Notes for Chapter 5:
Adaptations to the Weight and Density of Water

Click link to return to Lecture Schedule
or Lecture Notes by Chapter
Back to Chapter 4 or ahead to Chapter  6

Case History: Heads Up in the Mesozoic Seas

    Featured Organisms (p. 106):
        Ctenochasma (pterosaur, Jurassic Period, 180 Mya)
    RQ 5.1: Could you distinguish between some possible versus
    unlikely modes of feeding in Ctenochasma or a plesiosaur?

I. Buoyancy, Streamlining, and Drag: Coping with Water
    Density and Viscosity

    a) The Control of Buoyancy
        1) Many organisms neutralize their buoyancy by maintaining
            lightweight body fluids.
        terms: neutrally buoyant

         Featured organisms (p. 108, Fig. 5.1):
       Siphonophores (colonial jellyfishes)
       Chambered nautilus (Nautilus)
       Cuttlefish (Sepia)
       Ray-finned fishes (teleosts and relatives)

    RQ 5.2: How does each of the above featured organisms solve
    the problem of maintaining neutral buoyancy?

        2) Bubbles, swim bladders, and other gas-filled spaces provide
            lots of lift, a few hazards.
        terms: swim bladder, gas gland, rete mirabile [link dead? 3/13/01], oval organ

    RQ 5.3: What is at least one advantage and one disadvantage of
    the gas-filled space solution to maintaining buoyancy?

    RQ 5.4: Describe the alternative use of a gas gland versus an
    oval organ in a teleost fish.

        3) Risk-management strategies by fishes include no swim
            bladders, oil-filled swim bladders, and other options.

   RQ 5.5: Contrast buoyancy-control in a fish like a shark, whose
    ancestors never had a swim bladder, with that of a skipjack tuna,
    whose more ancient ancestors had a swim bladder? Why would
    a tuna benefit from "giving up" a functional swim bladder?

        4) Giant living hot-oil balloon?
        terms: spermaceti (whalers made into candles), spermaceti organ

         Featured organism (p. 111): sperm whale

    RQ 5.6: Explain how a sperm whale uses its circulation system
    in contact with its spermaceti oil to either help it sink to deep
    "hunting" depths or rise back up to the surface for air.

    b) Movement, Streamlining, and Speed
        1) Large streamlined animals create little turbulence and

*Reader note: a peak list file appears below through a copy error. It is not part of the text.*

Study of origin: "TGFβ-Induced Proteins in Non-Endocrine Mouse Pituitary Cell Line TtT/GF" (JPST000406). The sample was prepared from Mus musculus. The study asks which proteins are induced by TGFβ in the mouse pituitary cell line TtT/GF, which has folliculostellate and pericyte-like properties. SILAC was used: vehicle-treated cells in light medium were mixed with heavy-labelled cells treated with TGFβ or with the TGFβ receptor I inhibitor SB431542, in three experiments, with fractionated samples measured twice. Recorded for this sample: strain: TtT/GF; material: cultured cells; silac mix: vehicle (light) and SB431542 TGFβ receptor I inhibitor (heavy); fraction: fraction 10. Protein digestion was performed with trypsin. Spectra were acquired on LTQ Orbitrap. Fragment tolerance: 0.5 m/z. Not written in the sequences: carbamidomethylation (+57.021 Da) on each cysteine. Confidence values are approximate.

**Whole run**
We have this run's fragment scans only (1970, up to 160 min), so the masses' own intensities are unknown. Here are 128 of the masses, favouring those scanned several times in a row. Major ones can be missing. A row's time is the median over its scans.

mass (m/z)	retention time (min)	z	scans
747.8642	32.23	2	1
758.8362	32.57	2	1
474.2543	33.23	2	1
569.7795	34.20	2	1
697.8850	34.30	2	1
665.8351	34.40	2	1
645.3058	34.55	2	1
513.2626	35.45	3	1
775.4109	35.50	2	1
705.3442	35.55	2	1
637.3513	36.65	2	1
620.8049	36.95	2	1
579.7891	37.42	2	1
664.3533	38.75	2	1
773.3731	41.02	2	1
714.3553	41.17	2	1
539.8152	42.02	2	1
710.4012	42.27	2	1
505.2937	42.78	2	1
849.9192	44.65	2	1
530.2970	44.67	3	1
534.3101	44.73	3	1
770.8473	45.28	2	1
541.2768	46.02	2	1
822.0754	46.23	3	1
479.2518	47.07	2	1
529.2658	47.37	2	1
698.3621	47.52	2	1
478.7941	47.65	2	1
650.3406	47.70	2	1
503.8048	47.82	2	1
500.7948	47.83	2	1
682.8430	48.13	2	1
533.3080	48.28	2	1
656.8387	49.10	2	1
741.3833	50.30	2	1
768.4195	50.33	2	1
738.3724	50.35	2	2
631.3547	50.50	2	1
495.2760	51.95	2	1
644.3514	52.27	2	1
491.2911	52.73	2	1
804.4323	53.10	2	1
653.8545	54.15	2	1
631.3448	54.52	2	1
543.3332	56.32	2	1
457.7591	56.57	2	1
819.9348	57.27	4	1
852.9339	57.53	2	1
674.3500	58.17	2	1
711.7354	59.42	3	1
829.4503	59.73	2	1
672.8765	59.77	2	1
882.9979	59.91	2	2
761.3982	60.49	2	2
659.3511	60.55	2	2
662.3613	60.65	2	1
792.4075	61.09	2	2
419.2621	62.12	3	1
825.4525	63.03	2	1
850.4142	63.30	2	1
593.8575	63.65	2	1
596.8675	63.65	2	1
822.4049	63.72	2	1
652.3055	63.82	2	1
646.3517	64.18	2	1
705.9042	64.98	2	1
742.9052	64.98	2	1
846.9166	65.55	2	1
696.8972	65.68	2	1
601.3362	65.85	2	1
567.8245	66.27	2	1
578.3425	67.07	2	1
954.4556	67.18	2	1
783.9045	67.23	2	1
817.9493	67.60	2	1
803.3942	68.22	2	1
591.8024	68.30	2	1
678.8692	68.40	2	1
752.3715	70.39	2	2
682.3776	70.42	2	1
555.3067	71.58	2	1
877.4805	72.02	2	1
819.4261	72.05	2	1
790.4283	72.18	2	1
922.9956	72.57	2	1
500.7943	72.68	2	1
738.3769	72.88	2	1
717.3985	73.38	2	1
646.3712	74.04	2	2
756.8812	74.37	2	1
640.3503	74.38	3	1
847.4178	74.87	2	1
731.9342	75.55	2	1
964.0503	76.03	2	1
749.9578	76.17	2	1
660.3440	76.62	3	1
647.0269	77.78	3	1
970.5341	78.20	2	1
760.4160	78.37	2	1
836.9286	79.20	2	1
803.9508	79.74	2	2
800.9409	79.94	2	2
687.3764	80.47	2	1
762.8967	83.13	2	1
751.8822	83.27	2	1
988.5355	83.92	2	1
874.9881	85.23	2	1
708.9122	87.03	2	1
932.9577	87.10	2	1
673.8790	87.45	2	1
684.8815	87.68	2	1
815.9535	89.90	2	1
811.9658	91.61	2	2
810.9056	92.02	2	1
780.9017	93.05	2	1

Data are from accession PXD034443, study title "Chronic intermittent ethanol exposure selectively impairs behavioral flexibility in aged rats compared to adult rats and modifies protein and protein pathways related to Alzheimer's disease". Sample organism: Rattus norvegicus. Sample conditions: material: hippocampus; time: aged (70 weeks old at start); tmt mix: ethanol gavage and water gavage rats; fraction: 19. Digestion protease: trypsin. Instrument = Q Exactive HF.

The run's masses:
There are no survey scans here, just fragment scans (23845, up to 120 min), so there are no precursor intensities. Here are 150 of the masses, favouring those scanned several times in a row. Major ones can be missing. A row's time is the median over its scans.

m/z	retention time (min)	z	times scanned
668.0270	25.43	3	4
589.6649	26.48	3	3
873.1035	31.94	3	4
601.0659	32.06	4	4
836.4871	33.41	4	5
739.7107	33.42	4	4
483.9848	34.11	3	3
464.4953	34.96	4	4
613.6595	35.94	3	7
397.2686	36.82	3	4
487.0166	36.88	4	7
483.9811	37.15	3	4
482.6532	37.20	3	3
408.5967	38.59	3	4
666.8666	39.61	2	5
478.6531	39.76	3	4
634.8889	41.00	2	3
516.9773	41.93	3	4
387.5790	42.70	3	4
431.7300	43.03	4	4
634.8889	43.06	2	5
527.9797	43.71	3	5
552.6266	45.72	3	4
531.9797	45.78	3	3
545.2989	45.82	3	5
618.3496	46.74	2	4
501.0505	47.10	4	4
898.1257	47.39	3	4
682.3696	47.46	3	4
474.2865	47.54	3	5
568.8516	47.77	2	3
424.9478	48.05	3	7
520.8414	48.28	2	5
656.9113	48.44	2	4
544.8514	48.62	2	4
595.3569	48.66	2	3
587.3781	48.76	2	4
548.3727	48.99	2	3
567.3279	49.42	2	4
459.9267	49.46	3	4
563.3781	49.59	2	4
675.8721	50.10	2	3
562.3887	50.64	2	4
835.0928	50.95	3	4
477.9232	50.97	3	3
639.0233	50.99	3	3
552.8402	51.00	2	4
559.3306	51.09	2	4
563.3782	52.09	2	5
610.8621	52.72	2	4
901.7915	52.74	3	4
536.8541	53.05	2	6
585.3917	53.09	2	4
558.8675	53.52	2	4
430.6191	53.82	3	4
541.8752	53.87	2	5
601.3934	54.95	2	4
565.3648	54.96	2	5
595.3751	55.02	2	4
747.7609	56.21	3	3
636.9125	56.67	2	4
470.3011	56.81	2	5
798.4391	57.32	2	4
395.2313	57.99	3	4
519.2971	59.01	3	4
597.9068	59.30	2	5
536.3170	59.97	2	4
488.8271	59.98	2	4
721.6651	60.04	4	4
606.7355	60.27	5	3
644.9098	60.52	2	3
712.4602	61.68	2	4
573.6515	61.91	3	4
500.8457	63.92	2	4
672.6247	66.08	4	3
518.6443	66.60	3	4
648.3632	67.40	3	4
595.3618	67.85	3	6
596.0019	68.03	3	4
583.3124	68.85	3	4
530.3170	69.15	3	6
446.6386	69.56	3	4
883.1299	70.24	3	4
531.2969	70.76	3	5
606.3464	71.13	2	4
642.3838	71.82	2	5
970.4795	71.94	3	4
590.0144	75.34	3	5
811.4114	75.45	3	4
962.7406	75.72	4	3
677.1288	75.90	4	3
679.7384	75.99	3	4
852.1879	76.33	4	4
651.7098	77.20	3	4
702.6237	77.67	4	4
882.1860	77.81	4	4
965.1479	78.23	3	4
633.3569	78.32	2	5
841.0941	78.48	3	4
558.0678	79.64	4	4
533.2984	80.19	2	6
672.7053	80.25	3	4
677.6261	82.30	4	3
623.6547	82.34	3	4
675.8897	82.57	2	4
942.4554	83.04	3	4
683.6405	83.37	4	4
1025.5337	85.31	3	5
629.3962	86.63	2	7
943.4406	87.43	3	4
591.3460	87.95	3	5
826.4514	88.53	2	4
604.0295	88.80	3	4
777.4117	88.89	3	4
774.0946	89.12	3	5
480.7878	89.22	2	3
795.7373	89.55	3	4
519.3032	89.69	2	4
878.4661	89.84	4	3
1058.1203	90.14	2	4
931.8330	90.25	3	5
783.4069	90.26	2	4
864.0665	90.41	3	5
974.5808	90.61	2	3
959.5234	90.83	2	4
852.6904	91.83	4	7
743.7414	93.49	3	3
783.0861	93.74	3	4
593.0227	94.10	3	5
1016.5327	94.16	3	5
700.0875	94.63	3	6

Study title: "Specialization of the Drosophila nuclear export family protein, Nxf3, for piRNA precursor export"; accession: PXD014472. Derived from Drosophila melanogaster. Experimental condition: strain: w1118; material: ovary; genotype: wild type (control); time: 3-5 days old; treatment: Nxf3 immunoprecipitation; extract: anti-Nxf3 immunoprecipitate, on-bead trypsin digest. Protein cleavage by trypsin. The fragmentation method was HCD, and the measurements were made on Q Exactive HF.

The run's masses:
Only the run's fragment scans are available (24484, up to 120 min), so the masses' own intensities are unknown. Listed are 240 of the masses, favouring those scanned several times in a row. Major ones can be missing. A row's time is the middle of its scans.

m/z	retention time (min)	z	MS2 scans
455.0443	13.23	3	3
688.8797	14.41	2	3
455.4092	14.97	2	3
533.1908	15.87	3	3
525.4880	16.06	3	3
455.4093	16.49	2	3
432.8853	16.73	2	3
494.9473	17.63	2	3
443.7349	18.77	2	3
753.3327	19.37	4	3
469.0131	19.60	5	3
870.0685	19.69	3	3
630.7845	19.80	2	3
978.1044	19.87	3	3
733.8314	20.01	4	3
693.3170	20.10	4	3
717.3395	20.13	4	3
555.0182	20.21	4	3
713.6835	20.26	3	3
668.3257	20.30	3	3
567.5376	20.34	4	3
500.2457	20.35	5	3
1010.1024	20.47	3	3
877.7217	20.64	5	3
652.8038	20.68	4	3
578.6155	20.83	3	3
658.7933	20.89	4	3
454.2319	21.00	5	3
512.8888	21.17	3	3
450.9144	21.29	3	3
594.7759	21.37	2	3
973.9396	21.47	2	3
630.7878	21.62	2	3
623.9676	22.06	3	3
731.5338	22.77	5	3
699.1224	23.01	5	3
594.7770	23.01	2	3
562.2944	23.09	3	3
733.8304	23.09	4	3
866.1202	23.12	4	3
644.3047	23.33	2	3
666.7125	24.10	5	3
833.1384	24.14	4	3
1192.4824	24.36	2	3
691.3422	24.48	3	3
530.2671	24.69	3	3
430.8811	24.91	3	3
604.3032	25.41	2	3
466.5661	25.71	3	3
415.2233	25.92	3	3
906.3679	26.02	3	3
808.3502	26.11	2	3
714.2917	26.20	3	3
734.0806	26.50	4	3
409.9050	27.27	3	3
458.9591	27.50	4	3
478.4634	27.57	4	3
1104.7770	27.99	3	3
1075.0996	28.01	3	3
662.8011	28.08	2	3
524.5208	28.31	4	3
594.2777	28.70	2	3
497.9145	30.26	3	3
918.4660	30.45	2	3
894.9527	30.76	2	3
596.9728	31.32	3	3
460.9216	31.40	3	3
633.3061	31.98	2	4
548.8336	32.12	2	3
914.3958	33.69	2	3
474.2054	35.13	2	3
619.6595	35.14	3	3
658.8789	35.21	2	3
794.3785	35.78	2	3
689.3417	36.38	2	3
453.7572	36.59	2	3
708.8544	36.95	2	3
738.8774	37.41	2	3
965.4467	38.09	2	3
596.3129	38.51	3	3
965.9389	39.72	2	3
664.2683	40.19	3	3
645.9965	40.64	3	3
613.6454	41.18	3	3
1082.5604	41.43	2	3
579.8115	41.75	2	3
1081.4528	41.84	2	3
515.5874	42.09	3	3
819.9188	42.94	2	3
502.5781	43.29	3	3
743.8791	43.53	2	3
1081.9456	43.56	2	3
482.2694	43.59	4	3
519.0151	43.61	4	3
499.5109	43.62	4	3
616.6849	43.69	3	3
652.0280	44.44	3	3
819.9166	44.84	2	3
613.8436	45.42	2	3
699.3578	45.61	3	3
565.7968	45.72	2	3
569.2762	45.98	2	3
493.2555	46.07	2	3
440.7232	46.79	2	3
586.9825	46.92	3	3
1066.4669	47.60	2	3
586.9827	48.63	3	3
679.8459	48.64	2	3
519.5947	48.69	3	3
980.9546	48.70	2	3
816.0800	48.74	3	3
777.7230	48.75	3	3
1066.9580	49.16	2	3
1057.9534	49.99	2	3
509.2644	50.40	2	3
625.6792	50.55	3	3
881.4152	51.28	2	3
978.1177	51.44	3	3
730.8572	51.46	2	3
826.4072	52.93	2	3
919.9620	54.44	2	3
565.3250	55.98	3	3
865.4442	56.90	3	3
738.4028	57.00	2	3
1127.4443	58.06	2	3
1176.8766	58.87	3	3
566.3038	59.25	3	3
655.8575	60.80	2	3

can swim rapidly.

        2) Water viscosity prevents small swimmers from going
            fast - and retards their sinking.
        terms: surface-to-volume (S/V) ratio, surface area, body volume

         Featured Organisms (p. 113, Fig. 5.5):
           Arrowworm (chaetognath, 6mm length)
           Saury (predatory fish, 30cm or 300mm length)

    RQ 5.7: Briefly contrast the problems faced by a tiny chaetognath
    (high S/V ratio) with a much larger saury (low S/V ratio).

II. Pressure and the Depth of the Oceans
        terms: atmospheric pressure, lb. of force, 1 atmosphere (atm),
            1 pascal

    a) The Effect of Pressure on Enzymes and Metabolic Rates

        1) Pressure changes the rates at which enzymes operate.

        2) Some enzymes of deep-living animals are not affected
            by pressure change.

        3) Are most deep-sea bacteria inhibited by high pressure?

        RQ 5.8: When the submersible, Alvin, accidentally sunk in
        1968, why were the crews’ lunches still edible after being
        submerged for 10 months?

        4) To avoid death by pressure, stay at one depth.

    b) The Distortion of Organisms with Gas-Filled Spaces in their
         Featured organism (p. 118): Tuffy-the-dolphin

        RQ 5.9: What happens if a scuba diver in a swimming pool
        blows up a balloon, ties it off, and then lets go? Why?
        What happened to a container of eggs that Jacques Piccard
        had attached to the outside of his submersible, Trieste, during
        his deep dive? Why?

     c) Bends - the Result of Rapid Release of Pressure
        terms: bends

         Featured organisms (deep divers, p. 119):
           Weddell seal or links: 1 - 2
           Elephant seal
           Sperm whales
           Emperor penguins

    d) The Difficulty of Studying Pressure Effects

III. Life on Land and Life in the Sea

        RQ 5.10 (Fig. 5.8): What are five ways that sea and land
        animals differ?

    a) Liberation from the Force of Gravity
        Featured organism (p. 120): crab, Cancer productus

    b) Life in Three Dimensions

    c) Suspension Feeding: Common in the Sea, Absent on Land

    d) Ectothermy in Cold Water

    e) Bioluminescence in Dark Water

Click link to return to Lecture Schedule
or Lecture Notes by Chapter
Back to Chapter 4 or ahead to Chapter  6

This page created 2/16/01 © D.J. Eernisse, Last Modified 2/28/01, Last Completely Checked 5/7/01